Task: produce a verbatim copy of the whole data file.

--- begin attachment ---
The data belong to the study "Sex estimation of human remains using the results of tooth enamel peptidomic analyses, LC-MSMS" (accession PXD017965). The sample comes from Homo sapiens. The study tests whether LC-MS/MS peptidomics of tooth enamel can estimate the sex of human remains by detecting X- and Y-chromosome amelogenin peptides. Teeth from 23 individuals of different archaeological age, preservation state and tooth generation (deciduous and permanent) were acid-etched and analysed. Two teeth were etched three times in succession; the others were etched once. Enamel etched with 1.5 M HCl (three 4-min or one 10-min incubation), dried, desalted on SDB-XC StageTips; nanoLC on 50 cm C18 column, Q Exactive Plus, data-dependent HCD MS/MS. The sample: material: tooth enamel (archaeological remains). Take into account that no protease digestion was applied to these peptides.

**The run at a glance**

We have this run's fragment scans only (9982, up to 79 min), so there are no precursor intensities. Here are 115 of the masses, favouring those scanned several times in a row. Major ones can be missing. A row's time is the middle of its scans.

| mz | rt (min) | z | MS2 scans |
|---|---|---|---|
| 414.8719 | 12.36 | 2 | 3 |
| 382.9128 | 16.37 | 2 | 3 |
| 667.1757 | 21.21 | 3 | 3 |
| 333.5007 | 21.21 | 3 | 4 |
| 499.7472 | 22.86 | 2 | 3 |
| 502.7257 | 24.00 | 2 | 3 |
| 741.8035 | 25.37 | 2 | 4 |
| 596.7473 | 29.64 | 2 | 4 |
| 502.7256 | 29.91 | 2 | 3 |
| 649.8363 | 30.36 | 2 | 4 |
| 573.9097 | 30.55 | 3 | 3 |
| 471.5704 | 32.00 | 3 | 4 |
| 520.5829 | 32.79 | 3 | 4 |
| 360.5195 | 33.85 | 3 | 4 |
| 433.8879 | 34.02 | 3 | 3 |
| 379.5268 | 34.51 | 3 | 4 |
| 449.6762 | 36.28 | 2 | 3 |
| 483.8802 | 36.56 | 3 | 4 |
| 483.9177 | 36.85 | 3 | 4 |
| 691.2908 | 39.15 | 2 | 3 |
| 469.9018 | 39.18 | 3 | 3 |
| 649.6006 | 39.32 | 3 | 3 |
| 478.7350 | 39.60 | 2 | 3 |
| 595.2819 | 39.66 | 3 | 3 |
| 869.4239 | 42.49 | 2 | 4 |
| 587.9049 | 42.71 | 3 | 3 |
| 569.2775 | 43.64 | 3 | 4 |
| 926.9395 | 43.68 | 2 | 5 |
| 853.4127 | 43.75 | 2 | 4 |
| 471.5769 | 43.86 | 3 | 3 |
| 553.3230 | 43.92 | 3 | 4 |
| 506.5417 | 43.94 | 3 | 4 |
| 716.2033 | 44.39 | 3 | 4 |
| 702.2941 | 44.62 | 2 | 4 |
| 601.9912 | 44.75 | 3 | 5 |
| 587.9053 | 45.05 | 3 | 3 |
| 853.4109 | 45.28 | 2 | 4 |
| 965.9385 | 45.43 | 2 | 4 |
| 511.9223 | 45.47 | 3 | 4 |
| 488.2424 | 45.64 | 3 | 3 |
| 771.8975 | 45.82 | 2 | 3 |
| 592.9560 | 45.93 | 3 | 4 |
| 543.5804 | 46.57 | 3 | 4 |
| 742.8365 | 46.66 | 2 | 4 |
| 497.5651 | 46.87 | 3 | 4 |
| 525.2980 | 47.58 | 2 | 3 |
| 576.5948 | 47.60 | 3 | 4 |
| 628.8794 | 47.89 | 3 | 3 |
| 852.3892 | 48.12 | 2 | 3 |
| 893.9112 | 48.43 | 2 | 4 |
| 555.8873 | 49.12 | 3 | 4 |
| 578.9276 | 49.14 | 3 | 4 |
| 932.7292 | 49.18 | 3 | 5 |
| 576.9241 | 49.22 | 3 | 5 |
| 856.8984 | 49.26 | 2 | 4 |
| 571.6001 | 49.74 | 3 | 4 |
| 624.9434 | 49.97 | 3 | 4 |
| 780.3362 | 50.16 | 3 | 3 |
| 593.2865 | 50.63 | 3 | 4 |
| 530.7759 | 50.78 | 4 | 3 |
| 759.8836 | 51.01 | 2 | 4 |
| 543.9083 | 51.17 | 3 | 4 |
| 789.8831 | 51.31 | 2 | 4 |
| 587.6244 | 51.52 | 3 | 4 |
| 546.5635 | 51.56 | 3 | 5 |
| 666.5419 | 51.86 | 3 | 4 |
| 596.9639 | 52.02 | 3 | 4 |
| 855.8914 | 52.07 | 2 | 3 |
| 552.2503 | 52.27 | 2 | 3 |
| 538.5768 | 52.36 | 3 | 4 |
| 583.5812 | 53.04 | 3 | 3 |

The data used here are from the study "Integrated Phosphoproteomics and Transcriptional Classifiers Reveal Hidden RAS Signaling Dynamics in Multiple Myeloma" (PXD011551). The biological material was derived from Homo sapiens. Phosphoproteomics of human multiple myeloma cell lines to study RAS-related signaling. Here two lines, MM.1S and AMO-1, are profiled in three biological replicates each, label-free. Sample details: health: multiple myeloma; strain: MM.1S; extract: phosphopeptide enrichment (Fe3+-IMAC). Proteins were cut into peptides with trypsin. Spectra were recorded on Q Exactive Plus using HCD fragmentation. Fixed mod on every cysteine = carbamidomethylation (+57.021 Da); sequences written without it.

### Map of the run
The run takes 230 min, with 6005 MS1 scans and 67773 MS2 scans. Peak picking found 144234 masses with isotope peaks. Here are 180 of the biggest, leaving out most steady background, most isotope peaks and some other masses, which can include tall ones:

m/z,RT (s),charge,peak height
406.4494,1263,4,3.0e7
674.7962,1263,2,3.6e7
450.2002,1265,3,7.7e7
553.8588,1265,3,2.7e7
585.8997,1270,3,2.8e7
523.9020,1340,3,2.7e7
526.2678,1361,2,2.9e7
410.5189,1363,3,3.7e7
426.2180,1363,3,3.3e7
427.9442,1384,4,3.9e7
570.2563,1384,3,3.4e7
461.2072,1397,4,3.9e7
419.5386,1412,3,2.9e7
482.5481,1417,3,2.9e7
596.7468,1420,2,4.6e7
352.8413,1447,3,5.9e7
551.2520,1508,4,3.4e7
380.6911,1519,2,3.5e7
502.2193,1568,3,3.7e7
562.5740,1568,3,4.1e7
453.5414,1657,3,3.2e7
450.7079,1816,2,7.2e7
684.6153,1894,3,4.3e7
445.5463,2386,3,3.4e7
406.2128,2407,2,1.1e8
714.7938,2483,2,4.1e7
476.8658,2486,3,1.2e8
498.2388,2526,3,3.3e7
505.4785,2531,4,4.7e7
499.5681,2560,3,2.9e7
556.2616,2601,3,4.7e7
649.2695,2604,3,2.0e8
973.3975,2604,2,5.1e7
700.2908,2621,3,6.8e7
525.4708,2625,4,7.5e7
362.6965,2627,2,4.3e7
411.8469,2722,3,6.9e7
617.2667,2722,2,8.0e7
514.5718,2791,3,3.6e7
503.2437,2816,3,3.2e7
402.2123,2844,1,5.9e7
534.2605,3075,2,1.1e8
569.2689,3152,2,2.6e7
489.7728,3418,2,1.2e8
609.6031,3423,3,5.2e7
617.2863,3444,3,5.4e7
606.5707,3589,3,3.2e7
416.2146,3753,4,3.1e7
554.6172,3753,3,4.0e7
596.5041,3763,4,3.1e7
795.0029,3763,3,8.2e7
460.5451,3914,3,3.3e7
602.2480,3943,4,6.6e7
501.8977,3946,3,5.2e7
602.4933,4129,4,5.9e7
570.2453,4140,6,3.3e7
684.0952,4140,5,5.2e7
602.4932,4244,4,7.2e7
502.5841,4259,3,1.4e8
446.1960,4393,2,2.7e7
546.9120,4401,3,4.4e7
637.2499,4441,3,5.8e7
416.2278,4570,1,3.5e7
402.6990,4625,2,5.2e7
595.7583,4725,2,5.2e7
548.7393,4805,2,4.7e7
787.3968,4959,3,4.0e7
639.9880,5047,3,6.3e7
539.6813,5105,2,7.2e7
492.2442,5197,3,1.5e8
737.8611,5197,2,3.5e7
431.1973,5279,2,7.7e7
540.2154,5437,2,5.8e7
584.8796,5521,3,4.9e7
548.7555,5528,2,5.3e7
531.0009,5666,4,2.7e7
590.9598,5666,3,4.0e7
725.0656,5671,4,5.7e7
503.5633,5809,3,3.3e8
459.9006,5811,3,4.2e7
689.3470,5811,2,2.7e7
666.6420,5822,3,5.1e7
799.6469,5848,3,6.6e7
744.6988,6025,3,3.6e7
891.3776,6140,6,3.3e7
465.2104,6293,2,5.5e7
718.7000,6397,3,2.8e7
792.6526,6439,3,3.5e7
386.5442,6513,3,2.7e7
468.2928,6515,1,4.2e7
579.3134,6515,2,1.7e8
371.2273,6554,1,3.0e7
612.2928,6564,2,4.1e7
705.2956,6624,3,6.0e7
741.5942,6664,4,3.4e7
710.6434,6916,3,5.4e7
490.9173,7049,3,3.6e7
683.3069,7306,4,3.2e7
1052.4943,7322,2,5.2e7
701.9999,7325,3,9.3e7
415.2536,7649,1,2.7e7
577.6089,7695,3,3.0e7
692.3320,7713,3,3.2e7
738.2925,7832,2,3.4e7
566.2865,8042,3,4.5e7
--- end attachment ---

The data belong to the study "Sex estimation of human remains using the results of tooth enamel peptidomic analyses, LC-MSMS" (accession PXD017965). The sample comes from Homo sapiens. The study tests whether LC-MS/MS peptidomics of tooth enamel can estimate the sex of human remains by detecting X- and Y-chromosome amelogenin peptides. Teeth from 23 individuals of different archaeological age, preservation state and tooth generation (deciduous and permanent) were acid-etched and analysed. Two teeth were etched three times in succession; the others were etched once. Enamel etched with 1.5 M HCl (three 4-min or one 10-min incubation), dried, desalted on SDB-XC StageTips; nanoLC on 50 cm C18 column, Q Exactive Plus, data-dependent HCD MS/MS. The sample: material: tooth enamel (archaeological remains). Take into account that no protease digestion was applied to these peptides.

**The run at a glance**

We have this run's fragment scans only (9982, up to 79 min), so there are no precursor intensities. Here are 115 of the masses, favouring those scanned several times in a row. Major ones can be missing. A row's time is the middle of its scans.

| mz | rt (min) | z | MS2 scans |
|---|---|---|---|
| 414.8719 | 12.36 | 2 | 3 |
| 382.9128 | 16.37 | 2 | 3 |
| 667.1757 | 21.21 | 3 | 3 |
| 333.5007 | 21.21 | 3 | 4 |
| 499.7472 | 22.86 | 2 | 3 |
| 502.7257 | 24.00 | 2 | 3 |
| 741.8035 | 25.37 | 2 | 4 |
| 596.7473 | 29.64 | 2 | 4 |
| 502.7256 | 29.91 | 2 | 3 |
| 649.8363 | 30.36 | 2 | 4 |
| 573.9097 | 30.55 | 3 | 3 |
| 471.5704 | 32.00 | 3 | 4 |
| 520.5829 | 32.79 | 3 | 4 |
| 360.5195 | 33.85 | 3 | 4 |
| 433.8879 | 34.02 | 3 | 3 |
| 379.5268 | 34.51 | 3 | 4 |
| 449.6762 | 36.28 | 2 | 3 |
| 483.8802 | 36.56 | 3 | 4 |
| 483.9177 | 36.85 | 3 | 4 |
| 691.2908 | 39.15 | 2 | 3 |
| 469.9018 | 39.18 | 3 | 3 |
| 649.6006 | 39.32 | 3 | 3 |
| 478.7350 | 39.60 | 2 | 3 |
| 595.2819 | 39.66 | 3 | 3 |
| 869.4239 | 42.49 | 2 | 4 |
| 587.9049 | 42.71 | 3 | 3 |
| 569.2775 | 43.64 | 3 | 4 |
| 926.9395 | 43.68 | 2 | 5 |
| 853.4127 | 43.75 | 2 | 4 |
| 471.5769 | 43.86 | 3 | 3 |
| 553.3230 | 43.92 | 3 | 4 |
| 506.5417 | 43.94 | 3 | 4 |
| 716.2033 | 44.39 | 3 | 4 |
| 702.2941 | 44.62 | 2 | 4 |
| 601.9912 | 44.75 | 3 | 5 |
| 587.9053 | 45.05 | 3 | 3 |
| 853.4109 | 45.28 | 2 | 4 |
| 965.9385 | 45.43 | 2 | 4 |
| 511.9223 | 45.47 | 3 | 4 |
| 488.2424 | 45.64 | 3 | 3 |
| 771.8975 | 45.82 | 2 | 3 |
| 592.9560 | 45.93 | 3 | 4 |
| 543.5804 | 46.57 | 3 | 4 |
| 742.8365 | 46.66 | 2 | 4 |
| 497.5651 | 46.87 | 3 | 4 |
| 525.2980 | 47.58 | 2 | 3 |
| 576.5948 | 47.60 | 3 | 4 |
| 628.8794 | 47.89 | 3 | 3 |
| 852.3892 | 48.12 | 2 | 3 |
| 893.9112 | 48.43 | 2 | 4 |
| 555.8873 | 49.12 | 3 | 4 |
| 578.9276 | 49.14 | 3 | 4 |
| 932.7292 | 49.18 | 3 | 5 |
| 576.9241 | 49.22 | 3 | 5 |
| 856.8984 | 49.26 | 2 | 4 |
| 571.6001 | 49.74 | 3 | 4 |
| 624.9434 | 49.97 | 3 | 4 |
| 780.3362 | 50.16 | 3 | 3 |
| 593.2865 | 50.63 | 3 | 4 |
| 530.7759 | 50.78 | 4 | 3 |
| 759.8836 | 51.01 | 2 | 4 |
| 543.9083 | 51.17 | 3 | 4 |
| 789.8831 | 51.31 | 2 | 4 |
| 587.6244 | 51.52 | 3 | 4 |
| 546.5635 | 51.56 | 3 | 5 |
| 666.5419 | 51.86 | 3 | 4 |
| 596.9639 | 52.02 | 3 | 4 |
| 855.8914 | 52.07 | 2 | 3 |
| 552.2503 | 52.27 | 2 | 3 |
| 538.5768 | 52.36 | 3 | 4 |
| 583.5812 | 53.04 | 3 | 3 |

The data used here are from the study "Integrated Phosphoproteomics and Transcriptional Classifiers Reveal Hidden RAS Signaling Dynamics in Multiple Myeloma" (PXD011551). The biological material was derived from Homo sapiens. Phosphoproteomics of human multiple myeloma cell lines to study RAS-related signaling. Here two lines, MM.1S and AMO-1, are profiled in three biological replicates each, label-free. Sample details: health: multiple myeloma; strain: MM.1S; extract: phosphopeptide enrichment (Fe3+-IMAC). Proteins were cut into peptides with trypsin. Spectra were recorded on Q Exactive Plus using HCD fragmentation. Fixed mod on every cysteine = carbamidomethylation (+57.021 Da); sequences written without it.

### Map of the run
The run takes 230 min, with 6005 MS1 scans and 67773 MS2 scans. Peak picking found 144234 masses with isotope peaks. Here are 180 of the biggest, leaving out most steady background, most isotope peaks and some other masses, which can include tall ones:

m/z,RT (s),charge,peak height
406.4494,1263,4,3.0e7
674.7962,1263,2,3.6e7
450.2002,1265,3,7.7e7
553.8588,1265,3,2.7e7
585.8997,1270,3,2.8e7
523.9020,1340,3,2.7e7
526.2678,1361,2,2.9e7
410.5189,1363,3,3.7e7
426.2180,1363,3,3.3e7
427.9442,1384,4,3.9e7
570.2563,1384,3,3.4e7
461.2072,1397,4,3.9e7
419.5386,1412,3,2.9e7
482.5481,1417,3,2.9e7
596.7468,1420,2,4.6e7
352.8413,1447,3,5.9e7
551.2520,1508,4,3.4e7
380.6911,1519,2,3.5e7
502.2193,1568,3,3.7e7
562.5740,1568,3,4.1e7
453.5414,1657,3,3.2e7
450.7079,1816,2,7.2e7
684.6153,1894,3,4.3e7
445.5463,2386,3,3.4e7
406.2128,2407,2,1.1e8
714.7938,2483,2,4.1e7
476.8658,2486,3,1.2e8
498.2388,2526,3,3.3e7
505.4785,2531,4,4.7e7
499.5681,2560,3,2.9e7
556.2616,2601,3,4.7e7
649.2695,2604,3,2.0e8
973.3975,2604,2,5.1e7
700.2908,2621,3,6.8e7
525.4708,2625,4,7.5e7
362.6965,2627,2,4.3e7
411.8469,2722,3,6.9e7
617.2667,2722,2,8.0e7
514.5718,2791,3,3.6e7
503.2437,2816,3,3.2e7
402.2123,2844,1,5.9e7
534.2605,3075,2,1.1e8
569.2689,3152,2,2.6e7
489.7728,3418,2,1.2e8
609.6031,3423,3,5.2e7
617.2863,3444,3,5.4e7
606.5707,3589,3,3.2e7
416.2146,3753,4,3.1e7
554.6172,3753,3,4.0e7
596.5041,3763,4,3.1e7
795.0029,3763,3,8.2e7
460.5451,3914,3,3.3e7
602.2480,3943,4,6.6e7
501.8977,3946,3,5.2e7
602.4933,4129,4,5.9e7
570.2453,4140,6,3.3e7
684.0952,4140,5,5.2e7
602.4932,4244,4,7.2e7
502.5841,4259,3,1.4e8
446.1960,4393,2,2.7e7
546.9120,4401,3,4.4e7
637.2499,4441,3,5.8e7
416.2278,4570,1,3.5e7
402.6990,4625,2,5.2e7
595.7583,4725,2,5.2e7
548.7393,4805,2,4.7e7
787.3968,4959,3,4.0e7
639.9880,5047,3,6.3e7
539.6813,5105,2,7.2e7
492.2442,5197,3,1.5e8
737.8611,5197,2,3.5e7
431.1973,5279,2,7.7e7
540.2154,5437,2,5.8e7
584.8796,5521,3,4.9e7
548.7555,5528,2,5.3e7
531.0009,5666,4,2.7e7
590.9598,5666,3,4.0e7
725.0656,5671,4,5.7e7
503.5633,5809,3,3.3e8
459.9006,5811,3,4.2e7
689.3470,5811,2,2.7e7
666.6420,5822,3,5.1e7
799.6469,5848,3,6.6e7
744.6988,6025,3,3.6e7
891.3776,6140,6,3.3e7
465.2104,6293,2,5.5e7
718.7000,6397,3,2.8e7
792.6526,6439,3,3.5e7
386.5442,6513,3,2.7e7
468.2928,6515,1,4.2e7
579.3134,6515,2,1.7e8
371.2273,6554,1,3.0e7
612.2928,6564,2,4.1e7
705.2956,6624,3,6.0e7
741.5942,6664,4,3.4e7
710.6434,6916,3,5.4e7
490.9173,7049,3,3.6e7
683.3069,7306,4,3.2e7
1052.4943,7322,2,5.2e7
701.9999,7325,3,9.3e7
415.2536,7649,1,2.7e7
577.6089,7695,3,3.0e7
692.3320,7713,3,3.2e7
738.2925,7832,2,3.4e7
566.2865,8042,3,4.5e7